Saturday, January 22

How did Oklahoma’s Caleb Williams make the double trade against Kansas? Forward Transfer Rule Explained

For the second time in three weeks, Oklahoma rookie Caleb Williams helped his team to victory with an incredible play on fourth down.

The first was a 66-yard touchdown rumble against Texas in fourth and inches, the spark needed in a 55-48 comeback at the Red River Showdown. The second was considerably less explosive, but perhaps just as important. The third-ranked Sooners, who entered the game as favorites by 38.5 points, held Kansas 35-23 at bay for that.

Williams’ key play came late in the fourth quarter of Saturday’s game between Oklahoma and Kansas, with the Sooners facing fourth and 1 on their own 46 and leading the Jayhawks 28-23. A Kansas save would have returned the ball to the Jayhawks with about 3:09 left. In fact, the defense stopped running back Kennedy Brooks for a 2-yard loss … if it weren’t for Williams’ heads-up.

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For those who missed it … Williams managed to snatch the ball from Brooks behind the scrimmage line, fight for the first yard, and grab a couple of extra yards for good measure. The play allowed Oklahoma to continue its advance, which ultimately ended on a 4-yard touchdown by Brooks with 42 seconds remaining. The Jayhawks didn’t have enough time to mount a comeback.

The question now is: How did Williams get a double trade? Why was an illegal forward transfer not considered?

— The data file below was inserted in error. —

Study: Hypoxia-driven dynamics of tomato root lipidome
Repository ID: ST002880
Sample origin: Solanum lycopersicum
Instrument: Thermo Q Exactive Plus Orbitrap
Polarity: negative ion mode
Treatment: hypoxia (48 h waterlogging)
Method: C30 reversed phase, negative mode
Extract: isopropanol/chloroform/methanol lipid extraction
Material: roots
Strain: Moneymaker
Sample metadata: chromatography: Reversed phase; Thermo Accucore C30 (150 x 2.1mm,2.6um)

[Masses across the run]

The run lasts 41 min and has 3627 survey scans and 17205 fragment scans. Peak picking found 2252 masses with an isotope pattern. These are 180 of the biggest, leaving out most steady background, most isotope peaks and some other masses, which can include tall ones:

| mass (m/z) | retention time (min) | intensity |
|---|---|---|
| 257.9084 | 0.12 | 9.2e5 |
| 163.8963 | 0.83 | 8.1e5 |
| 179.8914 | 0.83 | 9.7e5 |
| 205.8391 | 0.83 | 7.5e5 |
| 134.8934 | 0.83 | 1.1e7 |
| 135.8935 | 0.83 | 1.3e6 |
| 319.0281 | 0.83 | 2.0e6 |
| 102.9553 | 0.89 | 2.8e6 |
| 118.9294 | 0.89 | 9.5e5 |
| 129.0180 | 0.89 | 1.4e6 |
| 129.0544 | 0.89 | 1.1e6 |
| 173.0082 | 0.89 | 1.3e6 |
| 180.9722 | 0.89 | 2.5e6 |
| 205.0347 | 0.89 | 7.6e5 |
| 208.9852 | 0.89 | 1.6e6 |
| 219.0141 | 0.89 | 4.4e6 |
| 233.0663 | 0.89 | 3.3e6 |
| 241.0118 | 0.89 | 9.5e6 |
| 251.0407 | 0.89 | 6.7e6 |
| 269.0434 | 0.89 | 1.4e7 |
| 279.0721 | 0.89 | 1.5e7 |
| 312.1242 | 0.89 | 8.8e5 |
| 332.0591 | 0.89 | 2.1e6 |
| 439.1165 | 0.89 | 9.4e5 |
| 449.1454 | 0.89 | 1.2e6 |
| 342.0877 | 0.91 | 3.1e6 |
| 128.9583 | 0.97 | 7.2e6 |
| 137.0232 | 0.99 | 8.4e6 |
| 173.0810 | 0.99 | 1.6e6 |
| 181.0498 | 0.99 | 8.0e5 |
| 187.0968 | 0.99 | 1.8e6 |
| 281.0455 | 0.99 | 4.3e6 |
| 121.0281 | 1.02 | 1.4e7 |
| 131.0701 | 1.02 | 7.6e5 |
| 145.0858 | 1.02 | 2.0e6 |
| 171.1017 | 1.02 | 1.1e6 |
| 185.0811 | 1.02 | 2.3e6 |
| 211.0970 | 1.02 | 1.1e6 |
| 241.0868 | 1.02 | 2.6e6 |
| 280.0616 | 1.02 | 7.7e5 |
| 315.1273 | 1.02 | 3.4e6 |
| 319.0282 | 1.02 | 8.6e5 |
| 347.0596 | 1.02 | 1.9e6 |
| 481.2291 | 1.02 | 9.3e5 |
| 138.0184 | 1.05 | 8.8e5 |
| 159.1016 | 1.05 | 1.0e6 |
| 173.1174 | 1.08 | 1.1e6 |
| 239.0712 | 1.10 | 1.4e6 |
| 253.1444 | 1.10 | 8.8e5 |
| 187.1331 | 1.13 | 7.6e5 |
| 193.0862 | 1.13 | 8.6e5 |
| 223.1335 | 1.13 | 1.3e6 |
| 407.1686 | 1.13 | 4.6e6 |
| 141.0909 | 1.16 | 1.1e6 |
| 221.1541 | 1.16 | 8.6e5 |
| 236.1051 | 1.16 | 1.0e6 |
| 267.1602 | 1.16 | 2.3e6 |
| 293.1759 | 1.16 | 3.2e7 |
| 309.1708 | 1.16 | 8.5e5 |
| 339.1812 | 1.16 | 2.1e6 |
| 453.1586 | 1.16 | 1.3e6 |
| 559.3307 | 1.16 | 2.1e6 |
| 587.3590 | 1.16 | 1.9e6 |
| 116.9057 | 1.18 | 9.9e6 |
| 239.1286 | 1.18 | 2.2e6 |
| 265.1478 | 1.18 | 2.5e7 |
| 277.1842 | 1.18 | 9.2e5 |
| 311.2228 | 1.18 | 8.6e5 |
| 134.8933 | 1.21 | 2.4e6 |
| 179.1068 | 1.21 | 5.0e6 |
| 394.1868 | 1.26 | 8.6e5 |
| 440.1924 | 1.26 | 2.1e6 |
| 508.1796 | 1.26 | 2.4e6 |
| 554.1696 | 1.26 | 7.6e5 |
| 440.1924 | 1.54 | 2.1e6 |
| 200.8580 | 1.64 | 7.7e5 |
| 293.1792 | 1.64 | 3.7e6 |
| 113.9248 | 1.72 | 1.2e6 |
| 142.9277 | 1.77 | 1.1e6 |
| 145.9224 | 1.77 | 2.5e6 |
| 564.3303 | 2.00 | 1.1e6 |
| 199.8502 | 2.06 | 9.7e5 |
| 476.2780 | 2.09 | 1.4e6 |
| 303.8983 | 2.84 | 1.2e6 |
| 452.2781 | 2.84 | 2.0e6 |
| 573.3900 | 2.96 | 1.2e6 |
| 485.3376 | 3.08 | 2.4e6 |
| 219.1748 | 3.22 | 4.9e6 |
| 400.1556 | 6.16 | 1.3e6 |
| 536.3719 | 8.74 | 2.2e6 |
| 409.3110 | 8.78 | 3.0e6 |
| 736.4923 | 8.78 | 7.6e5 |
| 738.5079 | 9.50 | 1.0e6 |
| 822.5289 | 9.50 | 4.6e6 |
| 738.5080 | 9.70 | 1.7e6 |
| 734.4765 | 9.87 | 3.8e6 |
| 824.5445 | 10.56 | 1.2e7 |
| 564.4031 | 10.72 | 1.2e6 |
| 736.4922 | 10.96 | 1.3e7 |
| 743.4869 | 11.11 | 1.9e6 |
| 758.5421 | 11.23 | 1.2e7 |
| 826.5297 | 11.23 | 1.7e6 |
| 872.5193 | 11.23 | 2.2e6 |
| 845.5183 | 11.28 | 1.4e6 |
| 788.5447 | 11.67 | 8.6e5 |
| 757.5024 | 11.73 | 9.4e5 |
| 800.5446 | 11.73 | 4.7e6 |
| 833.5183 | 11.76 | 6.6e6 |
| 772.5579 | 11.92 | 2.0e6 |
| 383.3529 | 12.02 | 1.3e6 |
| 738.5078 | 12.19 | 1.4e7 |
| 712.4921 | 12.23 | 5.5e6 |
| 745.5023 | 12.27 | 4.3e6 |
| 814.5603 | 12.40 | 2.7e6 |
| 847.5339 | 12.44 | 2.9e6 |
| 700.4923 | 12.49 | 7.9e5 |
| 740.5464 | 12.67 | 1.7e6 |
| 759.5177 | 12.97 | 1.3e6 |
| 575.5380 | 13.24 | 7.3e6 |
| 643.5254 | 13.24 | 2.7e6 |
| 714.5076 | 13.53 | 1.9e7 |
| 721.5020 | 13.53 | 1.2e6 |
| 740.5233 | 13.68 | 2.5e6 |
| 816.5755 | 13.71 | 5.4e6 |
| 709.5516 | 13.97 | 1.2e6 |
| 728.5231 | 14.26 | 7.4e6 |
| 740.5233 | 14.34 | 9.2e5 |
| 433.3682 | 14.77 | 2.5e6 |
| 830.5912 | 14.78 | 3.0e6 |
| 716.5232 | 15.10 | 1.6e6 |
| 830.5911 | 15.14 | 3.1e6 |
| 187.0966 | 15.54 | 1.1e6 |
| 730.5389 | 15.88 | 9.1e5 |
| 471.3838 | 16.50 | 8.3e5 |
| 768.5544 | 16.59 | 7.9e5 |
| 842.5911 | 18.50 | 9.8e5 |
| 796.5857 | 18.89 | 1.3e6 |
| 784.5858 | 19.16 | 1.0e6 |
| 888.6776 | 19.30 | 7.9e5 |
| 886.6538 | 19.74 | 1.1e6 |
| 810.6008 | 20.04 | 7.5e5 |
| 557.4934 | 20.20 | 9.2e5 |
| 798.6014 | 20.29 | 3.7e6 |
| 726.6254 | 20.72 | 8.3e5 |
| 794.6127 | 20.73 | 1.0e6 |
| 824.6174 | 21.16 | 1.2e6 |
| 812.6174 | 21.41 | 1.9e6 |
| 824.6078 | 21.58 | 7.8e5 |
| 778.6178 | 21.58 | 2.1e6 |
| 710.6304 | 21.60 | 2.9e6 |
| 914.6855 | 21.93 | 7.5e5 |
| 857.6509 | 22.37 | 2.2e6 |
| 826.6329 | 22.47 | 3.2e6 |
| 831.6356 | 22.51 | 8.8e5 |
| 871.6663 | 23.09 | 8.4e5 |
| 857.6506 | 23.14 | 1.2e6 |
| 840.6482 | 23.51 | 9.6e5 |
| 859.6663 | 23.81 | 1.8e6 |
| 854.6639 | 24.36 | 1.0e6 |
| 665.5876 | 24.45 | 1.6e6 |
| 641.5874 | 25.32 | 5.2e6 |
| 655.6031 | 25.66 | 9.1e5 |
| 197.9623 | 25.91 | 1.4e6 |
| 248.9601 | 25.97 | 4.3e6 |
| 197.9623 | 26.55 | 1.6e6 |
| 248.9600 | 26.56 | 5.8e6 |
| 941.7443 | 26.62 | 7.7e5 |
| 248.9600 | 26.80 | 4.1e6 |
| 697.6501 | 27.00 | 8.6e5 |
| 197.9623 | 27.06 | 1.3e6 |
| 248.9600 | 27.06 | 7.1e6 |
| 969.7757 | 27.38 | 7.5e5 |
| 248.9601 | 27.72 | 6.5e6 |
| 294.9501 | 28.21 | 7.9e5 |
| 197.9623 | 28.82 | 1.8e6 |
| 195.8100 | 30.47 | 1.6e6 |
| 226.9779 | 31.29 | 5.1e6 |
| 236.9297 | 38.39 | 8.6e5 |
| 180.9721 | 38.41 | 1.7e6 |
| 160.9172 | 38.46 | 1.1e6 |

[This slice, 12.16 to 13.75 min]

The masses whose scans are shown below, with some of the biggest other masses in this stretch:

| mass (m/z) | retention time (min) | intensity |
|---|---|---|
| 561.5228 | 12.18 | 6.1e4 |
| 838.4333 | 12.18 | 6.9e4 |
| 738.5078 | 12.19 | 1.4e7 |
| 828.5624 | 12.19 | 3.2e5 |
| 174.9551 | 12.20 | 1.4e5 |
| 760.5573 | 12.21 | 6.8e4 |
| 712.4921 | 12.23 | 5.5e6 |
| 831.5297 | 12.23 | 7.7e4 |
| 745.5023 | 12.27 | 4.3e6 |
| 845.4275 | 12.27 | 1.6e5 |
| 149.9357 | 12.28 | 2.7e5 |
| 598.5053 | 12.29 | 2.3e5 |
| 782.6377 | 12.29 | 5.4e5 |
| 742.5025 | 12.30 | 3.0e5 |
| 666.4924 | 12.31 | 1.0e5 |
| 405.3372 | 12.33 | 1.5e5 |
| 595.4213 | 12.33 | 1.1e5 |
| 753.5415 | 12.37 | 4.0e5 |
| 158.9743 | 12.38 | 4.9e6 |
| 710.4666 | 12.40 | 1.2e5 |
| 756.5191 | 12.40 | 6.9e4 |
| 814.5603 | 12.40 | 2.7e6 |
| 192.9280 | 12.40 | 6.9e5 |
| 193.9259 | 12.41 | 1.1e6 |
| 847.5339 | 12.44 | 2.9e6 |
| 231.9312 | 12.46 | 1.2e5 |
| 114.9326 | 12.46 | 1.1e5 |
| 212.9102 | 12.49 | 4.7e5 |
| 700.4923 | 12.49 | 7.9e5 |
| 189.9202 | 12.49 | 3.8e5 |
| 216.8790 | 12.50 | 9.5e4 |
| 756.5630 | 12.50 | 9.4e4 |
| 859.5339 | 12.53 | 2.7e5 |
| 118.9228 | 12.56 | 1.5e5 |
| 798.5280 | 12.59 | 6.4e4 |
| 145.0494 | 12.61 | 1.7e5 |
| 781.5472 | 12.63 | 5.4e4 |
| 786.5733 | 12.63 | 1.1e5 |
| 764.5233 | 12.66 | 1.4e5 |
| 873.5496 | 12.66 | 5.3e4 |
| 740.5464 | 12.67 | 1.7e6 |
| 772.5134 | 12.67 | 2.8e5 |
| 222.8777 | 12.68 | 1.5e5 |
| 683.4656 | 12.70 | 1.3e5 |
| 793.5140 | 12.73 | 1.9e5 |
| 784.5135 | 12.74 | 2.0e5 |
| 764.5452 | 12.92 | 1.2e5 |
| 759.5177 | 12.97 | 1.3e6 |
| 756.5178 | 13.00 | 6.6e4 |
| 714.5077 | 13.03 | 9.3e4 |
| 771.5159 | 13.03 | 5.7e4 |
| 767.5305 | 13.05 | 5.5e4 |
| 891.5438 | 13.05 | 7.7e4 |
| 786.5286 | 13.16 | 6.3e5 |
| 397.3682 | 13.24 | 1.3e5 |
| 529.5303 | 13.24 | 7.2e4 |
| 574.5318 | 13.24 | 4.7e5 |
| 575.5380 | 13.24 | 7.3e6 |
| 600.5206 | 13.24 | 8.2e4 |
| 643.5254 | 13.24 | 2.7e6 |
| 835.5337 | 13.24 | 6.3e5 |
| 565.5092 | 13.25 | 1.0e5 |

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The NCAA has two pertinent rules that, reviewed together, reveal that Oklahoma’s game is legal. They are Section 13, Article 1.a – “Handling the ball” – and Section 3, Article 8.a – “Reviewable plays”.

  • Section 3, article 8.a: “Player making a forward pass or forward pass when the player’s entire body and the ball are or have been beyond the neutral zone or after a change of possession (Rule 12-3-2-cy – d) “.
  • Section 13, article 1.a: “Giving the ball is transferring possession of a player from one teammate to another without shooting, losing the ball or kicking it.”

The “no shot” qualifier in the last rule is the key to Oklahoma’s game. Because it does not specify that there can only be one act of delivering the ball on a given play, it is possible for there to be multiple transfers on a play, as opposed to a forward or lateral pass, as long as the play does not cross the line of scrimmage. . That’s where the above rule comes into question.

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Because Brooks’s entire body did not cross the line of scrimmage even though it could be argued that the ball did, it was still legal for Oklahoma to deliver the ball again as long as it took place behind the line of scrimmage.

You will recall, then, that Williams took the ball from Brooks two yards behind the scrimmage line before fighting for yards on the first down. The play, then, is completely legal in the NCAA regulations.

And it allowed Oklahoma to go undefeated for another week.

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